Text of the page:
Latest News

Holding Onto Momentum: Black-Led Venture Teams at the i-lab

By Lex Schroeder, Senior Writer and Adrian Gill, Creative Director

I am excited to introduce you to more outstanding Black-led teams in our Harvard Innovation Labs community. But first, a note about Black History Month: Why is Black History Month important? It should go without saying, but it’s our chance to remind each other that Black innovators have been making major contributions to society for centuries, and indeed, Black history happens every day.

What is hopeful about this moment is the emphasis we’re seeing in society on the Black experience and the ways we are finally starting to honor Black leaders’ contributions throughout history. In the entrepreneurship space, we’re beginning to see more Black-led venture funds and more acknowledgment of the need to resource Black entrepreneurs. The conversation is slowly changing. I always think of Dr. Martin Luther King’s words from his 1960 “Keep Moving from This Mountain” address at Spelman College, when he said, “The basic thing is to keep moving.” Maintaining this momentum is essential, given how far we still have to go.

What’s the payoff when we fully support Black innovators and the ventures they build? When all innovative ideas are shared (across all different lived experiences) and given the recognition they deserve, our entire society benefits. We enter a future state where no ideas are wasted.

In celebration of Black History Month, we’ve curated these resources from across campus:

We will be updating this series of interviews in the coming weeks. Now, let’s get started.

–Adrian Gill


Miles Weddle: Co-Founder and CEO, Pearl

Harvard University, Class of 2020

Miles Weddle

Harvard College alum Miles Weddle is Co-Founder and CEO of Pearl, an online community providing its members with community, tools, and data to make better career decisions. Through Pearl, Weddle and his co-founder, Eke Wokocha, want to create a more equitable job search experience for everyone. Since launching in beta in November of last year, Pearl has partnered with Harvard, Emory University, Haverford College, and Carleton College to roll out the platform to their students. More than 5,000 job seekers have subscribed to Pearl’s job recommendation newsletter. Weddle is currently part of Harvard Innovation Labs’ program for alumni entrepreneurs. We caught up with Weddle to learn more about his venture.

What are your recent wins?

We launched our $500K pre-seed round and already have $250K committed from angels, including the founder of GroupMe Jared Hecht and Jason Mayden, CEO at Trillicon Valley. On the product side, we have aggregated thousands of companies into our database. To give job seekers a true understanding of what working for an employer is like, we’ve gathered representation information along with data on culture, work-life balance, and compensation.

What excites you about the future for Black founders and entrepreneurs?

The future for Black founders and entrepreneurs is an exciting one. While there is still a lot of work to be done to address the lack of funding, mentorship, and other resources provided to founders of color, we are seeing more and more Black founders achieve success with venture-backed startups. We’re beginning to see resources such as accelerator programs specifically tailored to Black entrepreneurs, helping address the gaps between Black and non-Black entrepreneurs.

As Black entrepreneurs, I think we can also leverage culture to our advantage. This allows us to create solutions to problems and experiences that are tailored and familiar to our target audiences, resulting in faster growth and success. With more resources and information becoming accessible, I think the future is bright.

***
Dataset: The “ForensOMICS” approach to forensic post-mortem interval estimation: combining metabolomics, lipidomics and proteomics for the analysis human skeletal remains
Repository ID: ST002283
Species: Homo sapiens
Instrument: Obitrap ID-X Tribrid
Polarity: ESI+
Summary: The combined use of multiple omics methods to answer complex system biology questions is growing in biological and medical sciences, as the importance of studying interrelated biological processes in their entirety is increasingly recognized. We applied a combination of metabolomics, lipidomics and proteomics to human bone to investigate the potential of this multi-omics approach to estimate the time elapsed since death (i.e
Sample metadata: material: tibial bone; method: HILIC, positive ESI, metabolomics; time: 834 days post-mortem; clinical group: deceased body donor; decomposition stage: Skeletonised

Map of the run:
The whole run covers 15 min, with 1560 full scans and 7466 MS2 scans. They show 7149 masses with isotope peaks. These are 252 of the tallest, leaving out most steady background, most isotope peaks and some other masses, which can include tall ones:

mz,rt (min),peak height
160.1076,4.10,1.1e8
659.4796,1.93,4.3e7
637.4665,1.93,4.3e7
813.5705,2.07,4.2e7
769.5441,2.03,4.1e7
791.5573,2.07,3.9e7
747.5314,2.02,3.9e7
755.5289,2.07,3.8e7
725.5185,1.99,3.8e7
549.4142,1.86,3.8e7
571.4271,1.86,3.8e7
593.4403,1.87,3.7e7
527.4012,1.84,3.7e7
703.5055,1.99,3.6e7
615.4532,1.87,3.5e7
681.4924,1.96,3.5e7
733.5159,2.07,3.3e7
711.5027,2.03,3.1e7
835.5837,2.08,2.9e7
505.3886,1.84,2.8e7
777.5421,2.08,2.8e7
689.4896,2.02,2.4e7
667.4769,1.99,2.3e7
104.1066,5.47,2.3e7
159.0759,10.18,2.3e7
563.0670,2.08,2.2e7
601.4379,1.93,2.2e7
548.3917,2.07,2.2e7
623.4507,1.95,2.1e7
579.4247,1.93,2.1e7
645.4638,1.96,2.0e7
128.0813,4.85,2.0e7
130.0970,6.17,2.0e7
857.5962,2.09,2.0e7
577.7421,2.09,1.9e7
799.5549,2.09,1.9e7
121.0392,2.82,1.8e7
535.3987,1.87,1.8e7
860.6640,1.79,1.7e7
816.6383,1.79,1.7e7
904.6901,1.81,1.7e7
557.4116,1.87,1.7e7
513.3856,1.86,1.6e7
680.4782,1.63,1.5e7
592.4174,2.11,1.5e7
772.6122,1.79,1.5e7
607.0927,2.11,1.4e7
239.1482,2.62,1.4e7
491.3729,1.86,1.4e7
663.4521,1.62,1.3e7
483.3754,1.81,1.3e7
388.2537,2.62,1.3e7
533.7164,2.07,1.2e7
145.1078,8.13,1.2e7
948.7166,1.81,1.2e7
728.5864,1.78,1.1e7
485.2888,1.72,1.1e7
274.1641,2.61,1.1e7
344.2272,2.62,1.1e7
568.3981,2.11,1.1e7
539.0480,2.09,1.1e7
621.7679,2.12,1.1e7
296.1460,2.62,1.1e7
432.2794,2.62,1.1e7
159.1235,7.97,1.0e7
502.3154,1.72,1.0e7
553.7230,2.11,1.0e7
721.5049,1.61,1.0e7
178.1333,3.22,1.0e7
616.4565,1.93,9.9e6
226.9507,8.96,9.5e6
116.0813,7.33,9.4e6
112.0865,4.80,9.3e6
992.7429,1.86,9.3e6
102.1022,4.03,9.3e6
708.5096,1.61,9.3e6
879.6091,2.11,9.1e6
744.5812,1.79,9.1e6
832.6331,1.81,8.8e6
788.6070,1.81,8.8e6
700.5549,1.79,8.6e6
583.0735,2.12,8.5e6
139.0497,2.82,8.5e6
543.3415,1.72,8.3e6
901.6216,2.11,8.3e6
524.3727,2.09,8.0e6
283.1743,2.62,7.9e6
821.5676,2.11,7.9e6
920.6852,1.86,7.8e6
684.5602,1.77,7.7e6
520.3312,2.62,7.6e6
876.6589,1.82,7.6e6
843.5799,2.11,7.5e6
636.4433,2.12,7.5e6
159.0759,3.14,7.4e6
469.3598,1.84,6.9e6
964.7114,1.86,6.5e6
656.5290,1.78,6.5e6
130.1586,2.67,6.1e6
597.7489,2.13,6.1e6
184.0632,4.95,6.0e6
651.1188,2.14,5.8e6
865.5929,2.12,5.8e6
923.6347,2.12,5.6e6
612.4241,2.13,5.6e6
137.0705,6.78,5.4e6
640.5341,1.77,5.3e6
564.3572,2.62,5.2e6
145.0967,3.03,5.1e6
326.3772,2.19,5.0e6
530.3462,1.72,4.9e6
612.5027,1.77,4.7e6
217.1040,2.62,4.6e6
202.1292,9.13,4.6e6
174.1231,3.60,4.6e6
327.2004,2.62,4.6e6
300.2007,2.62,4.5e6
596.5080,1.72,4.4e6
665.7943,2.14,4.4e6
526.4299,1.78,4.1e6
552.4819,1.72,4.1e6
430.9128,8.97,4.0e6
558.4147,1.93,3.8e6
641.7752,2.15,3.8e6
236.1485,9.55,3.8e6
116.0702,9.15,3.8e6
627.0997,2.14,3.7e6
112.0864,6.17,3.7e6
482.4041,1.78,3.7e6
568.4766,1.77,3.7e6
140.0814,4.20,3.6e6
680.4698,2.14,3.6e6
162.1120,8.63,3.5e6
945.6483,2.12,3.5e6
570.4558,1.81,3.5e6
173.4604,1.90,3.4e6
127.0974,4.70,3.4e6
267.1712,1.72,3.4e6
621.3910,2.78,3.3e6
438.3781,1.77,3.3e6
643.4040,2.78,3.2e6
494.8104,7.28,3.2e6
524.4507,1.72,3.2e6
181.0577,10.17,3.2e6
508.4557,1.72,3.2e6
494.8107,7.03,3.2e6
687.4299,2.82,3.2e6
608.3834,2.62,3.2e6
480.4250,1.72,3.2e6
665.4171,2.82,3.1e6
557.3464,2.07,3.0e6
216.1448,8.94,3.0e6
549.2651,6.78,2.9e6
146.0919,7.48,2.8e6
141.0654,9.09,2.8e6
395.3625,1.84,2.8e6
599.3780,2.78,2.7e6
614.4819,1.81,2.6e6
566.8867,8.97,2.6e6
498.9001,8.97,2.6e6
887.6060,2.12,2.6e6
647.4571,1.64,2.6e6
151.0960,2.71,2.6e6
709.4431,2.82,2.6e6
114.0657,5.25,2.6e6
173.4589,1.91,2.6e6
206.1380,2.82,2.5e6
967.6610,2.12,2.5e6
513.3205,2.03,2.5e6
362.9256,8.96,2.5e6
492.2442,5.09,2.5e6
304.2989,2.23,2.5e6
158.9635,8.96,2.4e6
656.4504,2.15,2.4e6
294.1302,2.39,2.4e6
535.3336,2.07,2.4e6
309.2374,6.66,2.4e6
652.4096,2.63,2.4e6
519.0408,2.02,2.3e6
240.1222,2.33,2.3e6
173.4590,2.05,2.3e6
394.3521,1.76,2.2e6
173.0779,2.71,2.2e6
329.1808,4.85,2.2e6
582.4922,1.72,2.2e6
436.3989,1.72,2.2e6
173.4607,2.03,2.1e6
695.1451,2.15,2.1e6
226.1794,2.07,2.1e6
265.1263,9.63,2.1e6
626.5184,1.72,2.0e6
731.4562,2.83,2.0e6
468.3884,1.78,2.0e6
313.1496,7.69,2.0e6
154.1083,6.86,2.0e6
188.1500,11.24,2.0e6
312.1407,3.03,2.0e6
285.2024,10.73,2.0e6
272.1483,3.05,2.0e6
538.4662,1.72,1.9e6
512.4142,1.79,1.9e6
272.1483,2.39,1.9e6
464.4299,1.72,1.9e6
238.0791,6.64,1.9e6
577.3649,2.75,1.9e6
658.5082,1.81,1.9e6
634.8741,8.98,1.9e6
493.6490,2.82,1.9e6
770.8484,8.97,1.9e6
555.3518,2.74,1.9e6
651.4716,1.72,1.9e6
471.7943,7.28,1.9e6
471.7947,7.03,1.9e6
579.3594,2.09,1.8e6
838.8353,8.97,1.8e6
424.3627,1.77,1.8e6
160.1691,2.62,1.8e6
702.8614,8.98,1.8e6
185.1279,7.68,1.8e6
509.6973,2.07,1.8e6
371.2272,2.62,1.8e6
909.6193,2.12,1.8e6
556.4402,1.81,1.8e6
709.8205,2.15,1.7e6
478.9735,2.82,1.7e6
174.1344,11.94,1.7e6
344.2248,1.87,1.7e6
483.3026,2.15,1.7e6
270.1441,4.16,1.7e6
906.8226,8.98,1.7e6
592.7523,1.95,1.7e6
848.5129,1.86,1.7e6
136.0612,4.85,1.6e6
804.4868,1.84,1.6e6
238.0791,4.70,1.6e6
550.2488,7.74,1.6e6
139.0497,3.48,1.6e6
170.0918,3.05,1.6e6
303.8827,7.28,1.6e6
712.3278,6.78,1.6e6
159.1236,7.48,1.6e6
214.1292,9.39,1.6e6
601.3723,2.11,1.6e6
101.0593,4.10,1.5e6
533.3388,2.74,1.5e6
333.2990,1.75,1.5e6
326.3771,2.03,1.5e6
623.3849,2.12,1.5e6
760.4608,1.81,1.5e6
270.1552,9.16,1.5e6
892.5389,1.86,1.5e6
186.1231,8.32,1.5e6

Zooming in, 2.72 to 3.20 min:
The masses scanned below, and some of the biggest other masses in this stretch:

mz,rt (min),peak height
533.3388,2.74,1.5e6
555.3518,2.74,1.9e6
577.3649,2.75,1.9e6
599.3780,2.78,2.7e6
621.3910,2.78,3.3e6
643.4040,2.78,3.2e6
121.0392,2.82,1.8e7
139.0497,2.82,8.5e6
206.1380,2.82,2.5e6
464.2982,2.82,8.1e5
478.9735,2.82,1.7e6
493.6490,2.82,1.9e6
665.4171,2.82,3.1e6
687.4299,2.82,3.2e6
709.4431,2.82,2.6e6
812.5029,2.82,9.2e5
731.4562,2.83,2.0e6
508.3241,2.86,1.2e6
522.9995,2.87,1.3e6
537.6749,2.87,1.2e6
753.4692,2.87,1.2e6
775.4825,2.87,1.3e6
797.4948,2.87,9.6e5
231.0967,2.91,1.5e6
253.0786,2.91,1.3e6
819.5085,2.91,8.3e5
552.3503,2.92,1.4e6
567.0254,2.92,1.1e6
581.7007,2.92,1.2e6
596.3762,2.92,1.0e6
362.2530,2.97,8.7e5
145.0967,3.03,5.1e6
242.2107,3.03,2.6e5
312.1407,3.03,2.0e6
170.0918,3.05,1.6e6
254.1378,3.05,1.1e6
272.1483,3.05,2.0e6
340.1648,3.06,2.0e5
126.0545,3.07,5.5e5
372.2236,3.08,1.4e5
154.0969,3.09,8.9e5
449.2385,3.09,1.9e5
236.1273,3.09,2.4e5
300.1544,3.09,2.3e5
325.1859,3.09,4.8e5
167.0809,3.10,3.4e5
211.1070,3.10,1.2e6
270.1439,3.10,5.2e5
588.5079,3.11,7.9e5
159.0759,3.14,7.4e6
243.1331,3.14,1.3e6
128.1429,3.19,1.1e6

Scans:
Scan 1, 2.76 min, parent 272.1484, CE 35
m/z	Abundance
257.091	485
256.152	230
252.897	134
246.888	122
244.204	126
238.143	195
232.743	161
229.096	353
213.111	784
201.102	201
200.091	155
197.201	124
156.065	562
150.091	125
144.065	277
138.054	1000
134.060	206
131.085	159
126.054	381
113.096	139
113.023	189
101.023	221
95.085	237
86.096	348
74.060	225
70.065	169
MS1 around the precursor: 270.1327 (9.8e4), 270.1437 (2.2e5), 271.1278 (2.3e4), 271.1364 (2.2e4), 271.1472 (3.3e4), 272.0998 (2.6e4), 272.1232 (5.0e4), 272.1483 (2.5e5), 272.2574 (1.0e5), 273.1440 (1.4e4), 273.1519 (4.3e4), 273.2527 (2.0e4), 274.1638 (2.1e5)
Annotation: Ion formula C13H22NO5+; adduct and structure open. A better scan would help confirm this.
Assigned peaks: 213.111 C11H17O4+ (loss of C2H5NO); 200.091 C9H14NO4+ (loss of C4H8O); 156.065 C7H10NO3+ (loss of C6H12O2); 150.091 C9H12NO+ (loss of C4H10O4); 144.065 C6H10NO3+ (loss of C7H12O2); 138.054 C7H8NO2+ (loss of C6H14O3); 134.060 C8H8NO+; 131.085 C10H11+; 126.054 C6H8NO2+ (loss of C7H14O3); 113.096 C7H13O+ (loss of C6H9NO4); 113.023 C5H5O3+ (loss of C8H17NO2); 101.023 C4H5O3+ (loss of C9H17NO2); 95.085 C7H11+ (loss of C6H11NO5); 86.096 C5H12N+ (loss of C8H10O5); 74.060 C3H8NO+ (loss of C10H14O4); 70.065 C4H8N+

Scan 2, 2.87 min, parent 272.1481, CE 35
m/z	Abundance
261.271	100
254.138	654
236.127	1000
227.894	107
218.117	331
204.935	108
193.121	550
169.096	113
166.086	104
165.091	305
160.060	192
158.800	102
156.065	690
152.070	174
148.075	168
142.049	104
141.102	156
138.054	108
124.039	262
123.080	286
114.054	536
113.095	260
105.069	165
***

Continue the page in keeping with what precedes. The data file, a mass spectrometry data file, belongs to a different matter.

How do you see your sector evolving in the next five or ten years?

We will see a shift in the way job seekers search for and apply to jobs, as well as how employers recruit and hire. Technology will continue to play a major role, and we expect to see an increase in the use of AI and machine learning to automate the job search process. Job seekers will be able to access more information about employers, including company culture, work-life balance, and compensation, allowing for a more informed decision-making process. We also expect to see an increase in remote and freelance job opportunities. This will open access to a wider pool of talent as job seekers will no longer be limited to a single geographic location. Companies will be able to access talent more quickly and cost-effectively. We will likely also see an increase in the number of job search platforms and tools available to job seekers, making the process of finding a job easier and more efficient.

The job search sector is likely to undergo a significant transformation over the next decade, and Pearl is leading the way.

Photo by Joshua Charow.


Yacine Fall: Co-founder, HYVE

Harvard T.H. Chan School of Public Health, Class of 2023

Yancine Fall, HYVE

Current student i-lab member Yacine Fall is cofounder of HYVE, a secure data platform connecting data collectors with participants across language and cultural barriers faster. For researchers struggling to collect meaningful data from a more diverse group of participants cost-effectively and efficiently, HYVE provides accessible AI technology and data management tools. Starting with public health, Fall’s really big vision is to democratize data access and participation. She wants HYVE to inspire and inform new ecosystems in science and business where everyone can collect quality data.

What are your recent wins?

Completing the first iteration of our pilot was a huge accomplishment! I wanted to demonstrate that when we center the needs of our participants, we can more efficiently collect data. We wanted to remove barriers to accessibility while also depicting the world we wish to see: one where stories are truly valued. When we received 25 responses in less than 24 hours, we were shocked. I allowed myself to dream about the potential of HYVE’s data-collection platform. Whose story has gone unheard? With this platform, whose stories will we hear? We have confidence in the quality and efficiency of our process. The information we have gathered highlights HYVE’s potential to make a significant impact on the data-collection field.

What excites you about the future for Black founders and entrepreneurs?

I am thrilled about the future for Black founders and entrepreneurs because of our exceptional creativity and ingenuity. I look forward to a future where we can draw from the unique perspectives and experiences of our communities to give birth to innovative and game-changing ideas. Despite facing marginalization, I am inspired by the resilience and determination of our generation to harness our challenges and turn them into opportunities. With a deep understanding of the challenges faced by resource-denied communities, I am confident that we can not only create solutions that work for us, but also share the benefits with the world. Representation matters because it inspires people, and inspiring change will create a better world.